Karen Keyte's Reviews > Faking It

Faking It by Jennifer Crusie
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's review
Mar 04, 2010

it was amazing
bookshelves: adult-romance, all-time-favorites

"Matilda Goodnight stepped back from her latest mural and realized that of all the crimes she'd committed in her thirty-four years, painting the floor-to-ceiling reproduction of van Gogh's sunflowers on Clarissa Donnelly's dining room wall was the one that was going to send her to hell."

Matilda Goodnight has many problems and all of them start and end with her family. Her father, now thankfully deceased, played fast and loose with the reputation of the Goodnight Art Gallery. As his parting gift, he left them all with a giant mortgage and practically no money. Tilda's mother Gwen is completely miserable. Trapped by the gallery, Gwen spends most of her time working double-crostic puzzles and splashing a little too much vodka into her orange-pineapple juice. Tilda's sister Eve is a single mother whose ex-husband Andrew still lives in the Goodnight building, along with the love of his life, Jeff. Four nights a week, Eve lets loose by transforming herself into Louise, a sultry singer of dubious morals who performs at Andrew's nightclub. Tilda is the glue that holds the Goodnights together. She's sacrificed her artistic talent painting mural reproductions all over Ohio and Kentucky in order to make the payments on the mortgage. When trouble threatens the Goodnights, Tilda will do whatever it takes to make things right - even when what it takes is breaking into a neighbor's house to steal back a painting that never should have been sold.

Davy Dempsey has his own problematic family. Dear Old Dad (who's currently on the lam, dodging a fraud charge) raised all three of his children to be masters of the con. Much to Michael Dempsey's chagrin, his two daughters have turned out to be respectable, law-abiding citizens. Davy's older sister had the skill, but not the heart, to be a world class con artist. His younger sister had the heart, but not the skill. Now Davy, well Davy has skill and nerve and heart and plenty of imagination. He spent the first thirty years of his life defrauding the amoral and the downright criminal - in other words, those in no position to send the law after him. For the past three years (ever since he took Clea Whipple, now Clea Lewis, for a million dollars), Davy has been living life on the straight and narrow. His only contact with the game comes from occasionally consulting work for the FBI as a fraud expert. All that may have to change as the sociopathic Clea has managed to steal all of his money - not just her original million, but the two million more Davy has made through smart investing.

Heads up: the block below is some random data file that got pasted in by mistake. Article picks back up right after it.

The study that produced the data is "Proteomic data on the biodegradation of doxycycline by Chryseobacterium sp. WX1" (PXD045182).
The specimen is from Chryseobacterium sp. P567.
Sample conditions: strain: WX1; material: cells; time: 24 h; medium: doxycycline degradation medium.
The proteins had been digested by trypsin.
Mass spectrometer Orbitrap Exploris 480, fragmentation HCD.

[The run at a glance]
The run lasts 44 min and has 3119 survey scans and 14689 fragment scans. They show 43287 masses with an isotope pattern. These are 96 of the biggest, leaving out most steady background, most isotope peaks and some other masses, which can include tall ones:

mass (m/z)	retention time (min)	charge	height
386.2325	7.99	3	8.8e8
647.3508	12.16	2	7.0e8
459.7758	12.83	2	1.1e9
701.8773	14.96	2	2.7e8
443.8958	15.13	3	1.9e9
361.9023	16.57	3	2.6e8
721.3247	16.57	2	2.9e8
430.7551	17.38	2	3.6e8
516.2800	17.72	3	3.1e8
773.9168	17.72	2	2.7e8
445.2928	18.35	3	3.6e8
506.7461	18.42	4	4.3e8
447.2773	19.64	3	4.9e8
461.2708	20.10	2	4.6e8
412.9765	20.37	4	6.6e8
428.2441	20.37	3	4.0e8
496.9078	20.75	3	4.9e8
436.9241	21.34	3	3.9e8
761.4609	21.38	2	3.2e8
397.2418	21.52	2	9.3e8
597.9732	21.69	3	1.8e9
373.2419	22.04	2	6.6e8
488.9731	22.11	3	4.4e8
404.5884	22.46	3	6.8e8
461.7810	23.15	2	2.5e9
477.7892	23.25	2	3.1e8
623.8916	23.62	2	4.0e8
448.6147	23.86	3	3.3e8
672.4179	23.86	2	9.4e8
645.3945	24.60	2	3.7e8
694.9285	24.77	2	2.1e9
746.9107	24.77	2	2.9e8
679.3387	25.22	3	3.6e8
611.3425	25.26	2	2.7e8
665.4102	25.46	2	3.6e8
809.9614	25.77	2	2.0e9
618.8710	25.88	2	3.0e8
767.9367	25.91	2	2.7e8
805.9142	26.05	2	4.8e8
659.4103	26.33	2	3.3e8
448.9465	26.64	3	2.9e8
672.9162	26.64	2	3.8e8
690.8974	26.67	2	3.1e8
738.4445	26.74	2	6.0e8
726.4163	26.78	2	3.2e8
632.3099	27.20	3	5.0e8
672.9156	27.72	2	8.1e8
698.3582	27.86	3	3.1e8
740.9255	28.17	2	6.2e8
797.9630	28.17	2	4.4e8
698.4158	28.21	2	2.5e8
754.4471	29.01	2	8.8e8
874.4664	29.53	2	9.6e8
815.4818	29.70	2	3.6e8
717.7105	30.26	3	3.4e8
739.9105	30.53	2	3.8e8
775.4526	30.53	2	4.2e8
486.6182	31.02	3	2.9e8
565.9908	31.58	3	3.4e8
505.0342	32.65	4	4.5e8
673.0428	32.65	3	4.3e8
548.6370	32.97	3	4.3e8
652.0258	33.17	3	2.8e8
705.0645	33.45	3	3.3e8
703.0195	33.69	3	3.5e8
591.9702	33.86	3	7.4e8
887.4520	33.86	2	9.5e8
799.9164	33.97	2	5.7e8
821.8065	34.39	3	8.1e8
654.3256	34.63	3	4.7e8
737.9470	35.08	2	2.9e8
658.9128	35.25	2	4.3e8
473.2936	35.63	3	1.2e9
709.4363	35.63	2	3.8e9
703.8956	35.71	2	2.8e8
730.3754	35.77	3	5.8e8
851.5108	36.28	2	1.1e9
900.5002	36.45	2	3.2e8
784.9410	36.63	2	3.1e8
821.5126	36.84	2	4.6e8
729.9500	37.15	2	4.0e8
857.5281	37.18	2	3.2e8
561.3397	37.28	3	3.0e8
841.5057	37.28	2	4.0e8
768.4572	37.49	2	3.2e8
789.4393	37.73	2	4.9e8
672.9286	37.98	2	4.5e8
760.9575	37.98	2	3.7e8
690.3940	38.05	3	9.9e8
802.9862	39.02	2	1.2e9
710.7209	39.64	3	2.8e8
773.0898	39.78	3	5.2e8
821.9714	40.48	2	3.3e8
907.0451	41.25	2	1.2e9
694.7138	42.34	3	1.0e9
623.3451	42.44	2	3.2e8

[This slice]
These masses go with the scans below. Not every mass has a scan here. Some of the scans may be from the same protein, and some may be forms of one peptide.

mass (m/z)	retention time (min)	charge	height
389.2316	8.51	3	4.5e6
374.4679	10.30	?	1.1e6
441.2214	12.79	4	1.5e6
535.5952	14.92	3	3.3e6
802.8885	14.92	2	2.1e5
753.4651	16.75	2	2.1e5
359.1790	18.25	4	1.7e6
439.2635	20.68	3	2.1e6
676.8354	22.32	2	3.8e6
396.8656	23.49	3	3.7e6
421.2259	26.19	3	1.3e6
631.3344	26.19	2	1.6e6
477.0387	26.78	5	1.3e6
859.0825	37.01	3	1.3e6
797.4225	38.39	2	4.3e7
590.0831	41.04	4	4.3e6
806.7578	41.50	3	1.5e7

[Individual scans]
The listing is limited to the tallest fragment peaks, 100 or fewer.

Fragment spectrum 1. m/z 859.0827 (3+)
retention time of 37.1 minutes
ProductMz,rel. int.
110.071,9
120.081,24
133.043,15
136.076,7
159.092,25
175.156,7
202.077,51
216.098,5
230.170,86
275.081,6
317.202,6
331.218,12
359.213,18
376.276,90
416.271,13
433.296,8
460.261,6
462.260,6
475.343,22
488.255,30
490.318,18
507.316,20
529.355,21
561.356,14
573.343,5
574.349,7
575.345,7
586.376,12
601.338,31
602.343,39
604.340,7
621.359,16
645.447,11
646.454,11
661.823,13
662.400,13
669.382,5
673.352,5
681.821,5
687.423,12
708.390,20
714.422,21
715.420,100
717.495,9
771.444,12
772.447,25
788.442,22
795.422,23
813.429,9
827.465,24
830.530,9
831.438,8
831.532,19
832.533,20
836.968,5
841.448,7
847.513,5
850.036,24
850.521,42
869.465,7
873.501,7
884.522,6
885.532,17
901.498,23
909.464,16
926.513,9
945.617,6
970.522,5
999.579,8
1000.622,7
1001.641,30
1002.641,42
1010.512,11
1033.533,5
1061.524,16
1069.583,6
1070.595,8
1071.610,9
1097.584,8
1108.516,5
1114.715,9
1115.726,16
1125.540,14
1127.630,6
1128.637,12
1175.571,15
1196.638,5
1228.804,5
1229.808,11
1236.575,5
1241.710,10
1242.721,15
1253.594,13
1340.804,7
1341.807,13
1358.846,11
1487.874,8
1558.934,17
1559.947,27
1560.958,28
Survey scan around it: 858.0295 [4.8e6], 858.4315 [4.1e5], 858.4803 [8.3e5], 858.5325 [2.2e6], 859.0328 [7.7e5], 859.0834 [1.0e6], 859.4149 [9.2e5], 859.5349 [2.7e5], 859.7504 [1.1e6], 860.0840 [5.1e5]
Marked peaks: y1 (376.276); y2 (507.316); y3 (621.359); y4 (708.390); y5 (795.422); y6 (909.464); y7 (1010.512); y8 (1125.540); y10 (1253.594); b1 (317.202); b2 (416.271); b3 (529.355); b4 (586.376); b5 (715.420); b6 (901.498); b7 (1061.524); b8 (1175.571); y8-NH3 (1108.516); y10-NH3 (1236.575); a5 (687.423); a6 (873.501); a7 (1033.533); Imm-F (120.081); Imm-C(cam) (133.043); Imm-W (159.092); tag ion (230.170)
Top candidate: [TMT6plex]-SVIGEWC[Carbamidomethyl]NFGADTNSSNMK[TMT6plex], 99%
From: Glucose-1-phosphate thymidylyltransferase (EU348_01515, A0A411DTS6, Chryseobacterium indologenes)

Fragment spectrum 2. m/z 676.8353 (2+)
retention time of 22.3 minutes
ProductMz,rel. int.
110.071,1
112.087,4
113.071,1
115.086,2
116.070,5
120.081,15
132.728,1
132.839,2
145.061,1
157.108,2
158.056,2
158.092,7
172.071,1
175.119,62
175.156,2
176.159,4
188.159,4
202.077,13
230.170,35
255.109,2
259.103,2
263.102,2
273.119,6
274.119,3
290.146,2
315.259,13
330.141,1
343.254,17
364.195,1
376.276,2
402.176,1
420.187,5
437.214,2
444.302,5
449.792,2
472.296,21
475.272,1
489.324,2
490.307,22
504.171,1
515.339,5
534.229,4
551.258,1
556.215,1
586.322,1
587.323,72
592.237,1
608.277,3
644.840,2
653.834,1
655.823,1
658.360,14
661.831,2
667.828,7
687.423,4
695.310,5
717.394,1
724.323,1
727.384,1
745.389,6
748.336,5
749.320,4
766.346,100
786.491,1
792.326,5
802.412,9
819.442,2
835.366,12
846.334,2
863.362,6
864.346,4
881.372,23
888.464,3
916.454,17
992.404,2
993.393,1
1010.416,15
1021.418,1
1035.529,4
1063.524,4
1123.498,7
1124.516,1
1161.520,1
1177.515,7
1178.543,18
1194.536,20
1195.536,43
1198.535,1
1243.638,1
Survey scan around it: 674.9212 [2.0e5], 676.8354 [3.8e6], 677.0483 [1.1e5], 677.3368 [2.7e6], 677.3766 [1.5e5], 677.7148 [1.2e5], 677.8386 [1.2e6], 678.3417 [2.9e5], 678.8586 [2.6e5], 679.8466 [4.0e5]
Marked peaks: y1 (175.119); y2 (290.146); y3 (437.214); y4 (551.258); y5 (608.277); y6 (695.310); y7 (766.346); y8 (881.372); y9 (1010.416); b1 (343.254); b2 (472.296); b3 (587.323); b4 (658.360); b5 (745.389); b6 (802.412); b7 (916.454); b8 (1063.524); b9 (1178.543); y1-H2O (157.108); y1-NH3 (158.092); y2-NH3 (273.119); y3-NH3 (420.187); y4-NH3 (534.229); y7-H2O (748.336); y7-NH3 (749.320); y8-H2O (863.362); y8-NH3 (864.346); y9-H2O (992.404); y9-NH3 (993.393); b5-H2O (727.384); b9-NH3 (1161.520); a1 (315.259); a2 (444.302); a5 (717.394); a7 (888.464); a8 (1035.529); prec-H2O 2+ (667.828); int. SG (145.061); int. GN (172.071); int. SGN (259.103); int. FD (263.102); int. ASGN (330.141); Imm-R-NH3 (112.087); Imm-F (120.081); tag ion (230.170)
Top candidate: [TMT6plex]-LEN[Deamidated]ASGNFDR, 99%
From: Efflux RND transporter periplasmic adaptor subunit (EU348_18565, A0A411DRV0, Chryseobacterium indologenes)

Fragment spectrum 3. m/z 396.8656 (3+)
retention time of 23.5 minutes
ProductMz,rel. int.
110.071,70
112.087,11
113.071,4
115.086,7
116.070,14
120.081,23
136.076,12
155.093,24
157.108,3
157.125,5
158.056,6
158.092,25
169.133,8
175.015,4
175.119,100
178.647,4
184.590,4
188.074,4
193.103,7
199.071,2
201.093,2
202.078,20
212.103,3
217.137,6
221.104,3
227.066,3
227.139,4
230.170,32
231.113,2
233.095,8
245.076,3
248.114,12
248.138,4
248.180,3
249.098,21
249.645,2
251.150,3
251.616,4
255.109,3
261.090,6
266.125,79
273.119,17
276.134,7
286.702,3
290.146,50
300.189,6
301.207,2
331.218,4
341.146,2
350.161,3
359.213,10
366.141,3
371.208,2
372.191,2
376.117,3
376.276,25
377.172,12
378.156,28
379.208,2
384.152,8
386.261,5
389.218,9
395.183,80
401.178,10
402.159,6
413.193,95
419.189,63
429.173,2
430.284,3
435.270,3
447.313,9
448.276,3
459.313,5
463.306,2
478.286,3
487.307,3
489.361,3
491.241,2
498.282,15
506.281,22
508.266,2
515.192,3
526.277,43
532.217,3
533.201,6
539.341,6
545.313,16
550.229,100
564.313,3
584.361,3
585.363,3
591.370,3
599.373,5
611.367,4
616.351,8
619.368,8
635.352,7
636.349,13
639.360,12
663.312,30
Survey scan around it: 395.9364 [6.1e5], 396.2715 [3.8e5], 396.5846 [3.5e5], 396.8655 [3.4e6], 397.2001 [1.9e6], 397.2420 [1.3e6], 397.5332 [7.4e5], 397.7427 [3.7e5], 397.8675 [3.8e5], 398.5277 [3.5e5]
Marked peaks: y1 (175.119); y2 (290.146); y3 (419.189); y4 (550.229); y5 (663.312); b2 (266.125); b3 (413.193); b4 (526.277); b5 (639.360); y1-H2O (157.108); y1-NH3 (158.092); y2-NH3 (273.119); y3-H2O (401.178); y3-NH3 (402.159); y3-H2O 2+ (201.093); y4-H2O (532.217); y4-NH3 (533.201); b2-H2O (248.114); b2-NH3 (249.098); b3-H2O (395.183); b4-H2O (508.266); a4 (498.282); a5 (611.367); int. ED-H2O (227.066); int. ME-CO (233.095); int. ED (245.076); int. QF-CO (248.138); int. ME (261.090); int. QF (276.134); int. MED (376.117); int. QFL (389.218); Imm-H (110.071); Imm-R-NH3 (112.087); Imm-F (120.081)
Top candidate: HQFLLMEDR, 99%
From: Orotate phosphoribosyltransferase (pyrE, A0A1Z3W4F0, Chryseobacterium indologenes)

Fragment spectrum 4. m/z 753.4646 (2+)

Davy's determined to recover his money, which is how he ends up meeting Tilda Goodnight in a closet. They're both breaking into the same house. Despite such an awkward introduction, Tilda and Davy decide to join forces and work together to take back what's theirs. And as they struggle to keep secrets from one another, Tilda and Davy will learn it's as impossible to turn your back on who you really are as it is to ignore the person you are truly meant to love.

Davy Dempsey was originally a secondary character in Ms. Crusie's novel Welcome to Temptation and I, for one, am delighted to see the charming con artist take center stage here. I love all of Ms. Crusie's novels but this book, along with Bet Me, is one of my two favorites. Everything is perfectly balanced, including a devious plot, fabulous characters and wonderful, witty dialogue. Honestly, I don't see how anyone with a sense of humor and a soft spot for happy endings could read this book and not adore it.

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